Until last year he never had seen a super-speedway when, at Phoenix, he found himself having a shop talk with Kevin Harvick. "I was having a bit of trouble on Turns 1 and 2. I cheer for Kevin in races. I had butterflies in my stomach going up to talk to him. But he was great. He helped me find the 2/10ths I was looking for."

This winter TRG Motorsports took him to Daytona for three days of testing. "Everyone thought my breakthrough year was when I won (CASCAR). But this year feels different. Everything seems to be falling into place. I've got a great team, great equipment, a great car. If we do it right this is going to be a great year." In testing he turned the second-fastest lap of 61 cars.

"That was out of this world; seeing how big Daytona was -- cool. I'd watched on TV obviously. But I'd never actually seen the place -- never watched a Cup race until the three races I did in the truck series."

The test results convinced TRG to put him in the No. 48 Chevy for Saturday's ARCA season-opener as well as next week's truck series event. "It doesn't feel real yet," says Fitzpatrick, "that this really is Daytona. It's where every driver wants to get to. It means I'm getting a chance to do what I always wanted to do when I was growing up."

His initiation into the art of drafting has been seemless.

"I don't get intimated by much. Obviously there's a lot to learn. People think on a big track you just hold it wide open and turn laps. But once you get in the draft it's totally different.

"You really have to concentrate and anticipate where the air movement is. I had a lot of fun with it. Everyone said Dale Earnhardt Sr. was the best at it because he understood air movement. That's why he always won there. They said he could see the air. I can't do that yet, but maybe some day ..."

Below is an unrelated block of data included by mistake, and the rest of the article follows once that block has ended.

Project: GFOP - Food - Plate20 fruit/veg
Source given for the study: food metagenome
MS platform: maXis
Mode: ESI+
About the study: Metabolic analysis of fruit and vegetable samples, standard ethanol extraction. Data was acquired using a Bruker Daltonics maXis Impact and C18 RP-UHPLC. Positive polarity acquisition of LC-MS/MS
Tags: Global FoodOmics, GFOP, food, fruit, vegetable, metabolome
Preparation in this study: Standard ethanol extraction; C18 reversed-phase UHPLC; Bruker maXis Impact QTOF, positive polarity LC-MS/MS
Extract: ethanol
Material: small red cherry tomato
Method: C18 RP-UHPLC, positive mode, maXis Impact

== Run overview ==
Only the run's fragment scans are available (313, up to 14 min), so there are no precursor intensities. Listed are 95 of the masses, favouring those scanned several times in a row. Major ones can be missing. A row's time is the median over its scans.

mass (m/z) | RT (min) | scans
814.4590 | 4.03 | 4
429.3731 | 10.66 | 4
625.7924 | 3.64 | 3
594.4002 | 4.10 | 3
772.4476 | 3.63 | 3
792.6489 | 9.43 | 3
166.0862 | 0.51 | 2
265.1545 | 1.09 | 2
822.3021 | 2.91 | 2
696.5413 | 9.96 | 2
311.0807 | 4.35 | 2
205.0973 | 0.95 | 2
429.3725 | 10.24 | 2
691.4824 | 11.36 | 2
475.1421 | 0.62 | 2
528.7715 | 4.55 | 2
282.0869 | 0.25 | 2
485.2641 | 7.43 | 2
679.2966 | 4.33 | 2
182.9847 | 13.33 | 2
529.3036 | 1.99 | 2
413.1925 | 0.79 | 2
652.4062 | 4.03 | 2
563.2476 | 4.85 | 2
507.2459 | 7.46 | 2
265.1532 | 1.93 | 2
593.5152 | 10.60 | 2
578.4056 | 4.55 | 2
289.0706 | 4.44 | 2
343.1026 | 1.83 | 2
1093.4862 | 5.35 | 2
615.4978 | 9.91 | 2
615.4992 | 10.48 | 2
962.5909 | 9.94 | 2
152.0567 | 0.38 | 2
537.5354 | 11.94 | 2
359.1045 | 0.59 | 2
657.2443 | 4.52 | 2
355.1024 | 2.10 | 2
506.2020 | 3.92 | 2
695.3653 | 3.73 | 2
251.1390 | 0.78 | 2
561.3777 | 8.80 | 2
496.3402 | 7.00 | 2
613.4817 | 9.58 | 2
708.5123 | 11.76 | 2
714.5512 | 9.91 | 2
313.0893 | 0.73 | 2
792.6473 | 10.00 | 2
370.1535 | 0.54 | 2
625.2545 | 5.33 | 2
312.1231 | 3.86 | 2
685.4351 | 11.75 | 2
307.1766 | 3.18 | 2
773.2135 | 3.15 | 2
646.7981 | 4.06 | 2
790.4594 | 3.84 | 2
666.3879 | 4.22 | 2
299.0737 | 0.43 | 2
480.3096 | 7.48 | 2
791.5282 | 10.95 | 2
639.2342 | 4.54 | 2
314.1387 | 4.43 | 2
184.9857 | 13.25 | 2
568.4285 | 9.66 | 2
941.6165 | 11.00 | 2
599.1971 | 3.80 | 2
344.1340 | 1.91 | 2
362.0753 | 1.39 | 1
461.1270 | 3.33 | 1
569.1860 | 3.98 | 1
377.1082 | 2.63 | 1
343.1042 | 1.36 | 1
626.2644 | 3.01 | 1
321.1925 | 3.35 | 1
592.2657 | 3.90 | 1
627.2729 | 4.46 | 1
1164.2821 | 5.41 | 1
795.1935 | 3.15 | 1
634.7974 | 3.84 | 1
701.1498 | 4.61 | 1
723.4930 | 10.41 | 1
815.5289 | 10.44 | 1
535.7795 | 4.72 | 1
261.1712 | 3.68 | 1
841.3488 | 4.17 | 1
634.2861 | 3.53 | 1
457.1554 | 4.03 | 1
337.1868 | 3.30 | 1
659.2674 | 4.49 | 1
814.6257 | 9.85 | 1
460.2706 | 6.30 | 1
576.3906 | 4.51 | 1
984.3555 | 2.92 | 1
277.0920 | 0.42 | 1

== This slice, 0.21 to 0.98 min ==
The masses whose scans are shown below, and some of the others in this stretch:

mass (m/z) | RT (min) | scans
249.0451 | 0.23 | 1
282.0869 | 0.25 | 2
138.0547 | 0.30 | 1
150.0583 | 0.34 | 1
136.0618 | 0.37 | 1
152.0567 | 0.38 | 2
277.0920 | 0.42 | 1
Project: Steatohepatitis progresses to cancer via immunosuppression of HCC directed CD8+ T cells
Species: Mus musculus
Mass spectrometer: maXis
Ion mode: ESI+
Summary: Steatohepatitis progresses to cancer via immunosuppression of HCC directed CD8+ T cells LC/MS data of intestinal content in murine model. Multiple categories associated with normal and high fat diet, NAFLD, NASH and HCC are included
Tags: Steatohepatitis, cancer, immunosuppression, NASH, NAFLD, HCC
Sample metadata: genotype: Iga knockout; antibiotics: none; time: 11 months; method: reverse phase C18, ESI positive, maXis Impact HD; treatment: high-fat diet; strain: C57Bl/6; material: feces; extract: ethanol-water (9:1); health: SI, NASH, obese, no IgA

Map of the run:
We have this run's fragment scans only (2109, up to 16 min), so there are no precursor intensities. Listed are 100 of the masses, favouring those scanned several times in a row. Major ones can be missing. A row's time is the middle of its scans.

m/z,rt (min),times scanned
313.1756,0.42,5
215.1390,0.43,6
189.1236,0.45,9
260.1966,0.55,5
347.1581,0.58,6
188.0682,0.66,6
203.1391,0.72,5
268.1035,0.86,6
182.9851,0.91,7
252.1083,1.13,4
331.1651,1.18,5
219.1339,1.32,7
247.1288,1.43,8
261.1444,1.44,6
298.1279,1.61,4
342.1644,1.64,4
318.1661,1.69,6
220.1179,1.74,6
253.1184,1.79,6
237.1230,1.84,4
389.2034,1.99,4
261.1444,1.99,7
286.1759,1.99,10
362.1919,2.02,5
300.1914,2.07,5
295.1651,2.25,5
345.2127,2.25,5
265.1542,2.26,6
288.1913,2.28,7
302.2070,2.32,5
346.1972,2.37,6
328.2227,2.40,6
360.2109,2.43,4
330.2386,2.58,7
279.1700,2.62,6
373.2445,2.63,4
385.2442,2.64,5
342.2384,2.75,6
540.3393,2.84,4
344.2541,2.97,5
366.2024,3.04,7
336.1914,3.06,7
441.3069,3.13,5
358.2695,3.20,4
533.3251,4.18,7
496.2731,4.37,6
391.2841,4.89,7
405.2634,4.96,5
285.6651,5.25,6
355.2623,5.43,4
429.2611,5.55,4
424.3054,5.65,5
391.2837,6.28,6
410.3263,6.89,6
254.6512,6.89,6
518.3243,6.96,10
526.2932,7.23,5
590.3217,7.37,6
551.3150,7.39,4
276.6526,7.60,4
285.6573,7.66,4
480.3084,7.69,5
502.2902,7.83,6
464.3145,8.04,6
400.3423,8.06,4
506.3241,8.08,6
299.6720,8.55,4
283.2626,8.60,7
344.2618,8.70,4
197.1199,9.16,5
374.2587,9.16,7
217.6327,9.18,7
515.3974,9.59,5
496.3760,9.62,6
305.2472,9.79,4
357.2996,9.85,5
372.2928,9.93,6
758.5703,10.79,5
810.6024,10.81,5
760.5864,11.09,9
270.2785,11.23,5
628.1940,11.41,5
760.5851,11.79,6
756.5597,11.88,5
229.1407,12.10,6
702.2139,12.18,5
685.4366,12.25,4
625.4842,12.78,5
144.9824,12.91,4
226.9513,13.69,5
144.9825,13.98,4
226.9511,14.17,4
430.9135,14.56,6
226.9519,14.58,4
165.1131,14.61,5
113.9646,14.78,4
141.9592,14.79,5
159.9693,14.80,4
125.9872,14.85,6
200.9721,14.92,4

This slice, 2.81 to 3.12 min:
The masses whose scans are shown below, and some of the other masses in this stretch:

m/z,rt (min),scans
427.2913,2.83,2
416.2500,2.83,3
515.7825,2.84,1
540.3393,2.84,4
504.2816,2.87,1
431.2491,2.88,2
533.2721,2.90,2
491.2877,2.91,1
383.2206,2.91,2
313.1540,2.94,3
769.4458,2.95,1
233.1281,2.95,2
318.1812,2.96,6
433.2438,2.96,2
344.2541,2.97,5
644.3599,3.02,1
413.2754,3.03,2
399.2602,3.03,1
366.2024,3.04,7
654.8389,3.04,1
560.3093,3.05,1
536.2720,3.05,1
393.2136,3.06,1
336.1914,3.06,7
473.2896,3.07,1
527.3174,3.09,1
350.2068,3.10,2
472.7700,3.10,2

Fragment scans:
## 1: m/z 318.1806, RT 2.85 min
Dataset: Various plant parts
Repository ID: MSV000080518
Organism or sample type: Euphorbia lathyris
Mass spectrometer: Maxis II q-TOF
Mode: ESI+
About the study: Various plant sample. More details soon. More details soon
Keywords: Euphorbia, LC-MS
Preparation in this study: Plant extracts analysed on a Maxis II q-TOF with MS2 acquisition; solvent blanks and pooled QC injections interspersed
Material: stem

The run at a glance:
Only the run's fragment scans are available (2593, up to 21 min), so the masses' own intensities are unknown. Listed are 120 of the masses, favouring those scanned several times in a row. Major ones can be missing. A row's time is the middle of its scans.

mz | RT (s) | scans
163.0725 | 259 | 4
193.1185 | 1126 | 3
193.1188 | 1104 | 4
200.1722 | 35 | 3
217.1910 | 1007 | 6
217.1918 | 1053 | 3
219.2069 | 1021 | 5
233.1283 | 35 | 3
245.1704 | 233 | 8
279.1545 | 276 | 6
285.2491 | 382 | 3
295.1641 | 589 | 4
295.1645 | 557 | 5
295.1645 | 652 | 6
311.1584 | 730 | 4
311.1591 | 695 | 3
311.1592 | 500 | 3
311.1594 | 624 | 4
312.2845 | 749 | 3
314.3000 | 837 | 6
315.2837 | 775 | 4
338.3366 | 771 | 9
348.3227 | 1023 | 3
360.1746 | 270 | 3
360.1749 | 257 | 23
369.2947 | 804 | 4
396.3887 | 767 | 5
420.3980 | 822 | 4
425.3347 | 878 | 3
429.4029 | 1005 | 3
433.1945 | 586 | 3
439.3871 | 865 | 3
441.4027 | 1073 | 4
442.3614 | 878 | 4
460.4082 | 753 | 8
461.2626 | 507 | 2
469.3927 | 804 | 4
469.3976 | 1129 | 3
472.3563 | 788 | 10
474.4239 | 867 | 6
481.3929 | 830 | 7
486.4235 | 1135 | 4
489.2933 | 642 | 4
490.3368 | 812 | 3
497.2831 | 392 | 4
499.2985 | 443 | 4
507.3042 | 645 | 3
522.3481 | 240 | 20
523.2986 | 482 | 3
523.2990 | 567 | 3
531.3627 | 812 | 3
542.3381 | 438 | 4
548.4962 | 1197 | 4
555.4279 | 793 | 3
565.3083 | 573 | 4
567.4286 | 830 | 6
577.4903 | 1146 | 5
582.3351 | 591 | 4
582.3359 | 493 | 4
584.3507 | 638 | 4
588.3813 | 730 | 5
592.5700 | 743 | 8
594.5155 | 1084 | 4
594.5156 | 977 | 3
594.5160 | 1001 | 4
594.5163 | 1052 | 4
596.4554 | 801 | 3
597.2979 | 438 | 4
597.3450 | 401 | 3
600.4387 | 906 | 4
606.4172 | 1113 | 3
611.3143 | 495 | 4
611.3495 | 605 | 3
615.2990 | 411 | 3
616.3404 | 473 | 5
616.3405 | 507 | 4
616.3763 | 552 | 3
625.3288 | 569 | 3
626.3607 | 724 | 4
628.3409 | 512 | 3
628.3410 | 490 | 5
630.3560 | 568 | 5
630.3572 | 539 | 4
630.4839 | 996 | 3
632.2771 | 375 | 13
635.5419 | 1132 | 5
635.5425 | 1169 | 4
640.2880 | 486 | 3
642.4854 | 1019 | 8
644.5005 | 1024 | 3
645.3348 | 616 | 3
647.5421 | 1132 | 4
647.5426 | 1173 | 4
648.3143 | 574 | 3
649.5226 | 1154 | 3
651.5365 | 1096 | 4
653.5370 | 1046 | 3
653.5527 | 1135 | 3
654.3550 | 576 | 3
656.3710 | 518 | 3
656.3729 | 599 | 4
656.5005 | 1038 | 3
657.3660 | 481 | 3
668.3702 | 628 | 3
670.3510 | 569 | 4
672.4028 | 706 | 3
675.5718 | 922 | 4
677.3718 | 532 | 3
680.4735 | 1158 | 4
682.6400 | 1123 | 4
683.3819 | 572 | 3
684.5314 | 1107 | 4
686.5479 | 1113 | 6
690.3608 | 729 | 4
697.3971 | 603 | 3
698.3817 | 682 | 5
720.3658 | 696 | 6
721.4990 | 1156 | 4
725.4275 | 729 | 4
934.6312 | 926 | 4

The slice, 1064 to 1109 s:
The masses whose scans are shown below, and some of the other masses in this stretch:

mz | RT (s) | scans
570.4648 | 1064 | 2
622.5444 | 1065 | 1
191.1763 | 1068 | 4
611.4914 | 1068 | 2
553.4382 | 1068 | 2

That this is the track once ruled by Earnhardt, makes it even more special for Fitzpatrick. "He was my idol. Him, and Junior Hanley, because he is so respected in Canada and the U.S." That respect is what Fitzpatrick hopes to one day earn himself, dispelling any notions that he's some "wild, crazy kid."

"Respect is very important in racing and I'm still trying to earn that. I've always been the youngest in the classes I've raced and I've always been aggressive. Actually off the track I'm quiet and kind of shy. But on the track I'm trying to reach my full potential. I take racing seriously ... and I'll let people know about it."

This weekend a top-10 finish would be worthy of celebration. Just finishing would be a small victory. "Even if the race is disappointing, if I can learn something from it, I'll be that much better the next time," he says.

His parents and four sisters will watch on TV from their Cambridge-area home this weekend, although his father, John, expects to attend next week's Truck Series event. "He won't admit it but he's a little nervous," says Fitzpatrick, "we'll be doing over 200 miles an hour and I think it bothers him a bit. He knows that he and other people have taught me well enough that I won't do anything stupid ... he's just as pumped up as I am."

But his fascination for speed isn't entirely without some family reservations. His mother, Janet, has begged off several of the bigger race events. "She's scared. She has got the typical mother role," says Fitzpatrick, "but, at the same time she's happy I'm able to live my dream. She went to my Homestead race last year. I think you'll see her at Daytona."